People learn things for a variety of different reasons: to get a good grade, to earn a degree, to get a better job, to earn a badge or certificate to display on their website. But, I think the most important reason to learn is for its own sake. Or, as the physicist Richard Feynman put it, for "the pleasure of finding things out."
What is creativity? Can it be learned? How do creative people think? These are some of the questions that Jonah Lehrer looks at in his book Imagine: How Creativity Works. One insight I think is particularly important and provides a useful argument for the importance of learning as much as you can even if it seems irrelevant to your area of study or your current job. Creativity requires the mixing of ideas and in order to do this you need to be exposed to many different ideas from many different areas of knowledge.
There are many ways to learn. However, I think books are one of the best. Having read over 1,200 books I would say that! Of course, there is more to learning any subject than reading but, I think there are still many tangible benefits to reading books and I would like to outline some of those here.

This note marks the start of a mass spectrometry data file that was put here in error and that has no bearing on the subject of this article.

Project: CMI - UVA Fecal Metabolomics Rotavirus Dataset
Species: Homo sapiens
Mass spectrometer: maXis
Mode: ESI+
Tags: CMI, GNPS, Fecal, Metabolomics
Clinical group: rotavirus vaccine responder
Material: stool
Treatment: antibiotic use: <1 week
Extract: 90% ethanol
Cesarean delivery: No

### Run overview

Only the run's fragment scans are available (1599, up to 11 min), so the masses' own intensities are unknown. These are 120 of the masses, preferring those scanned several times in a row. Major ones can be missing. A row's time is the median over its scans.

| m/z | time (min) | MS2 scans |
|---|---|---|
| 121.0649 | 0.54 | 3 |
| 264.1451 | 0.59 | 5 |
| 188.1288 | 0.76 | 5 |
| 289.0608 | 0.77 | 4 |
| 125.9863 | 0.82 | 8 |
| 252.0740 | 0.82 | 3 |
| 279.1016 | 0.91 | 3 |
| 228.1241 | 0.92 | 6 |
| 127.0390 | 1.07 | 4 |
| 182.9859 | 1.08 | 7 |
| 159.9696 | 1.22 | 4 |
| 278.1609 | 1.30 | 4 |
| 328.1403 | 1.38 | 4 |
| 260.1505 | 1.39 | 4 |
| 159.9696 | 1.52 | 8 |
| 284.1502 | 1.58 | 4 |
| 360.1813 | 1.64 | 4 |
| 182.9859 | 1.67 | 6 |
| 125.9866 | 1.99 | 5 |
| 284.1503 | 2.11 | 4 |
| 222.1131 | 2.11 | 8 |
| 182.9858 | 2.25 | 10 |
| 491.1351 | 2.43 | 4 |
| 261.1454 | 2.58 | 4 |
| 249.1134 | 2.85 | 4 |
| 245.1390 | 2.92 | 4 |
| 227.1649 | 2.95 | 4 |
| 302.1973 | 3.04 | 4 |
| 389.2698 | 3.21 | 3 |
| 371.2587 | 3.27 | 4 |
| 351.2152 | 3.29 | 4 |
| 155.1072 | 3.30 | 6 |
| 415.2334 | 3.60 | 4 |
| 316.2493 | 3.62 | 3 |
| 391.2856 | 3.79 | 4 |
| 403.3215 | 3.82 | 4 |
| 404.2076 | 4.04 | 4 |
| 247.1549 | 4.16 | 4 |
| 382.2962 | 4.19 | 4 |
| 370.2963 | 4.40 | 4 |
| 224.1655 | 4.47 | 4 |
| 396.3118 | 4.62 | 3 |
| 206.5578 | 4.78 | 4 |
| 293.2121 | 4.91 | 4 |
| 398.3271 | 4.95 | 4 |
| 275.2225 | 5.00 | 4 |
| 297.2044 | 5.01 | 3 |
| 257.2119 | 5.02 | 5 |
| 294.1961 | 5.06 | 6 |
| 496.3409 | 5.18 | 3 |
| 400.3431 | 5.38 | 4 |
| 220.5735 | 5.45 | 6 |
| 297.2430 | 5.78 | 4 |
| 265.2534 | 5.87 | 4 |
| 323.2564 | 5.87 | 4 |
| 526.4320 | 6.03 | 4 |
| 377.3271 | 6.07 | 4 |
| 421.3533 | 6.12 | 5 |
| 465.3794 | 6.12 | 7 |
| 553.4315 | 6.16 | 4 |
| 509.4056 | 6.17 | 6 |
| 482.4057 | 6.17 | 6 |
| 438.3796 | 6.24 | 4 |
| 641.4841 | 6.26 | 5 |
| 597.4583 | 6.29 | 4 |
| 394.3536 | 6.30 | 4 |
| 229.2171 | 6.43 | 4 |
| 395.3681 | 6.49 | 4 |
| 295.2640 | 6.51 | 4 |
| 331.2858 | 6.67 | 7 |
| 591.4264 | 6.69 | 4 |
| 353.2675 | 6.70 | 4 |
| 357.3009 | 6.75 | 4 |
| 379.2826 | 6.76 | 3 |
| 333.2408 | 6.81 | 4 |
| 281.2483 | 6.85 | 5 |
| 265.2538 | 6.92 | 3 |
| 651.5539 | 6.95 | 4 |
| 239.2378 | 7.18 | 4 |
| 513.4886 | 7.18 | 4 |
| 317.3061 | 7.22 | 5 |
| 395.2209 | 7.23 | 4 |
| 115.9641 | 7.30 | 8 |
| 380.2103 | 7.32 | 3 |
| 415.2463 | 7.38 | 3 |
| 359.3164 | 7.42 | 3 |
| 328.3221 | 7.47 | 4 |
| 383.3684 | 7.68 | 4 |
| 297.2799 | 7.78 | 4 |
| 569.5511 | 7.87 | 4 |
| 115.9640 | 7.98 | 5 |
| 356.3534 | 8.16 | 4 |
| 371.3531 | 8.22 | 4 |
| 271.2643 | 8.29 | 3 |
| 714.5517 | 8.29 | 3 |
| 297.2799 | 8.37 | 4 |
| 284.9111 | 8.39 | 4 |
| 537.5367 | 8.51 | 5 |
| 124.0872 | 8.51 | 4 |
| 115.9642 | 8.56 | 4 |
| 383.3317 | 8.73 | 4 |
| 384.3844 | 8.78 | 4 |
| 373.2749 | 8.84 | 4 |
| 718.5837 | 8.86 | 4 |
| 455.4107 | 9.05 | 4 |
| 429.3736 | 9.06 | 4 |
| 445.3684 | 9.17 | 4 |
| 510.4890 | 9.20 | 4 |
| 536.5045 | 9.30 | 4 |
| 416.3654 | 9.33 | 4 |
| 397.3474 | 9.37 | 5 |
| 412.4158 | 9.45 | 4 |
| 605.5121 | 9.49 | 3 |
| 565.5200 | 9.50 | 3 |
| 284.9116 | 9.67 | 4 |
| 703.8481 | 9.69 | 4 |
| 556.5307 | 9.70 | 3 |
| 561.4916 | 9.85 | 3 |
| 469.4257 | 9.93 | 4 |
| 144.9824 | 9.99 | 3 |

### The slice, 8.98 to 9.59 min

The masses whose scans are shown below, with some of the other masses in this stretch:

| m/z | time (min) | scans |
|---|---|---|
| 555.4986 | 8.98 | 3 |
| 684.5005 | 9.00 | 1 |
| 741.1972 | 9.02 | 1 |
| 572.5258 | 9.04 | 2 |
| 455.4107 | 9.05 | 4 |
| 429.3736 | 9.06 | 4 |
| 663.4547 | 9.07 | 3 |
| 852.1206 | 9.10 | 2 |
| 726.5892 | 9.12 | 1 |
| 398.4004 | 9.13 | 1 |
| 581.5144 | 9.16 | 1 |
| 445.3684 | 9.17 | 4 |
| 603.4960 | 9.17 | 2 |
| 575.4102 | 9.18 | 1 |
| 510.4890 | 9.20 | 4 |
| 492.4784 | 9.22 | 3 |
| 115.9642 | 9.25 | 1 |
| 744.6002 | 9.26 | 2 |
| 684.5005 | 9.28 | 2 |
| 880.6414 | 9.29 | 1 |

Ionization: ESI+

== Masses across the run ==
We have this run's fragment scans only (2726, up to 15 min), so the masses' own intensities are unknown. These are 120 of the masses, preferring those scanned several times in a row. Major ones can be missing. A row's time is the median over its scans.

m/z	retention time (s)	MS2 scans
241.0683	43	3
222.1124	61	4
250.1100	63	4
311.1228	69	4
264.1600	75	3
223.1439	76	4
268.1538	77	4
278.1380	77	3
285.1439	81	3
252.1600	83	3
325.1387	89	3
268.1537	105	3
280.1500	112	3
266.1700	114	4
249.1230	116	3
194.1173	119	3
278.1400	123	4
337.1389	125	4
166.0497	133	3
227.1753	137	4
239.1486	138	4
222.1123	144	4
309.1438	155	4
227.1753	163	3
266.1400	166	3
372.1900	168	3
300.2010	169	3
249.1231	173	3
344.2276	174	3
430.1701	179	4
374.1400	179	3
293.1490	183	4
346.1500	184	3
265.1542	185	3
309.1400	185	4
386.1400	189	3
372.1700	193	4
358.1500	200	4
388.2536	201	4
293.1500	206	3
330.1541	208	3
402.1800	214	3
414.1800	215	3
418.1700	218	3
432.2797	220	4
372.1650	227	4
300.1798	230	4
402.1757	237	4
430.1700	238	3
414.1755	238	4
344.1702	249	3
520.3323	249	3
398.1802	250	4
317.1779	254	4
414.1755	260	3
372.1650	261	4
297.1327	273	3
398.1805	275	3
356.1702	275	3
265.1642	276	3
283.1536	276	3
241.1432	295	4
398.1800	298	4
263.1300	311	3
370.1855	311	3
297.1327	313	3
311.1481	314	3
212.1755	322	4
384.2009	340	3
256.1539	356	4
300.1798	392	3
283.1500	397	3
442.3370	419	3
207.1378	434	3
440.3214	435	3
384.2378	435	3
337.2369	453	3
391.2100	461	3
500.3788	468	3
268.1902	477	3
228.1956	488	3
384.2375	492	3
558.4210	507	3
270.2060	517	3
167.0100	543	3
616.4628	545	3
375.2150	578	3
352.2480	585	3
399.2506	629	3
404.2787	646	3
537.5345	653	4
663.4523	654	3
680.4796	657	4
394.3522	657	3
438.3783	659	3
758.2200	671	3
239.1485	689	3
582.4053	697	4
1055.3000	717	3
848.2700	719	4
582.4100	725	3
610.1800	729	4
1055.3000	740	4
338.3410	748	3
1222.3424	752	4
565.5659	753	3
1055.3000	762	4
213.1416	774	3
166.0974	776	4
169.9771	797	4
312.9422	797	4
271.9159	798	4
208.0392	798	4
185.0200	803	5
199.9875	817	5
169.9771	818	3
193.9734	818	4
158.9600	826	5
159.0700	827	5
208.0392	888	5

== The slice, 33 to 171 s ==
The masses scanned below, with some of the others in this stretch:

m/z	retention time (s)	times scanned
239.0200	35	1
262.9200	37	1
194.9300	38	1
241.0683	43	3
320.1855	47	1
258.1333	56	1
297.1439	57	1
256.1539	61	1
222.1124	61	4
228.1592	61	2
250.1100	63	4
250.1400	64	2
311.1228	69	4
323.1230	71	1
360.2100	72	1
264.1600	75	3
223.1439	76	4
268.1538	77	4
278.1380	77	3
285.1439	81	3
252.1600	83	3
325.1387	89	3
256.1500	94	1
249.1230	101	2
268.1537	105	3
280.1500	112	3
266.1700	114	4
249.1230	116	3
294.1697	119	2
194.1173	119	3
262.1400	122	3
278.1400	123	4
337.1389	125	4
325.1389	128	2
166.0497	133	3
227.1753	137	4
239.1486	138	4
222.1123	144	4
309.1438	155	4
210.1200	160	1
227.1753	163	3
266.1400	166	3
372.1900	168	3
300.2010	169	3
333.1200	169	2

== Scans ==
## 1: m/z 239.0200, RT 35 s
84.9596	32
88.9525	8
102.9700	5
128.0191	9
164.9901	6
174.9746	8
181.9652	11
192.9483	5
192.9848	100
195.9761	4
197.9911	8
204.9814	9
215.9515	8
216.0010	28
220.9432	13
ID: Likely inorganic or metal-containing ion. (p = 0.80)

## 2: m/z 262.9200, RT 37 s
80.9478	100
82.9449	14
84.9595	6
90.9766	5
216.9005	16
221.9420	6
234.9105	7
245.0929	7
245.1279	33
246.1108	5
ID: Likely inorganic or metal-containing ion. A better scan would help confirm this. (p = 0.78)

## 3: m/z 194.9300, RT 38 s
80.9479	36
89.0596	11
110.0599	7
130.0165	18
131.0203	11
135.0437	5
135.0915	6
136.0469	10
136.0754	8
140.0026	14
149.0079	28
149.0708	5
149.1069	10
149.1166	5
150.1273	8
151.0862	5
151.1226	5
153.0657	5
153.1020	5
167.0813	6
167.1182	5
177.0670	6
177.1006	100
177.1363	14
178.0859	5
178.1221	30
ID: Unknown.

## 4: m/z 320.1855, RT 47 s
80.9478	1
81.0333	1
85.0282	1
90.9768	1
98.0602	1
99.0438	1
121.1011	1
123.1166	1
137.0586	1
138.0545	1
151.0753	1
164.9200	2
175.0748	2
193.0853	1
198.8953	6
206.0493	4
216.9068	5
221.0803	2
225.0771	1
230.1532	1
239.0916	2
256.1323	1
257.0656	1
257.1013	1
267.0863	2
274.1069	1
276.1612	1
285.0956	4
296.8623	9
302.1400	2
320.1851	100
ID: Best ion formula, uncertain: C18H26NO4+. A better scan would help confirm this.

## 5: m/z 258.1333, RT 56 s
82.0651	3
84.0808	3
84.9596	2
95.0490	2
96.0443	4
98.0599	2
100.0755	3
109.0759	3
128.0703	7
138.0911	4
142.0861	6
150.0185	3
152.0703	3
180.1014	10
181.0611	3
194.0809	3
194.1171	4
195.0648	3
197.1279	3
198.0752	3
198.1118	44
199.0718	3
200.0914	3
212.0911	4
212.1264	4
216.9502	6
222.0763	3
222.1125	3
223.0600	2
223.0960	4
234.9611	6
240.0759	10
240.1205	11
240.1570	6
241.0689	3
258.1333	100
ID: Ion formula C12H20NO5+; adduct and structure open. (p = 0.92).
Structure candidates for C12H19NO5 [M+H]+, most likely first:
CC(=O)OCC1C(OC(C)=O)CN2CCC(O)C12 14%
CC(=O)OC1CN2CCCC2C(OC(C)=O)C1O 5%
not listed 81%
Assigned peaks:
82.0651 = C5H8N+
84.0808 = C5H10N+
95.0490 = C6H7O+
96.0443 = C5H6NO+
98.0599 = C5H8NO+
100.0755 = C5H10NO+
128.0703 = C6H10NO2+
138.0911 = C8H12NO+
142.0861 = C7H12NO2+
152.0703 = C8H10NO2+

Measurement can be a useful tool. But, when it comes to measuring outcomes in education there is always a risk that the measurement becomes the focus instead of the learning. When that happens, learning always seems to take a back seat to the measuring and testing that comes with it.
What are we teaching students by focusing so much on measuring, outcomes, rubrics, and so on? I once asked a group of students whether they thought that once they got a job they would be presented with a rubric and graded like they were in class. One student, without a trace of humor, replied that yes that was exactly what she expected.
Consider this from a recent article on LinkedIn titled Beyond the Lemonade Stand: How to Teach High School Students Lean Startups: "Because these were high school kids with, for the first time, a real business relying on them, this portion of the class shook them so badly they couldn't move from their seats–literally. All their hard-wired school habits turned to dust as the kids realized their school tools were useless: there were no solution keys, no rubrics, no answers in the back of the book."
What are students going to do when there are no solutions keys, rubrics, or answers to check in the back of the book? Are we teaching them to over-rely on tools for measuring so that the tools become crutches? Or should we be training businesses to use rubrics to evaluate their employees?
Yes, measuring is a useful tool. But, tools serve to further our goals. They should not be the goals themselves.
"Not everything that can be counted counts, and not everything that counts can be counted."
KEVIN J. BROWNE
Philosopher / Educator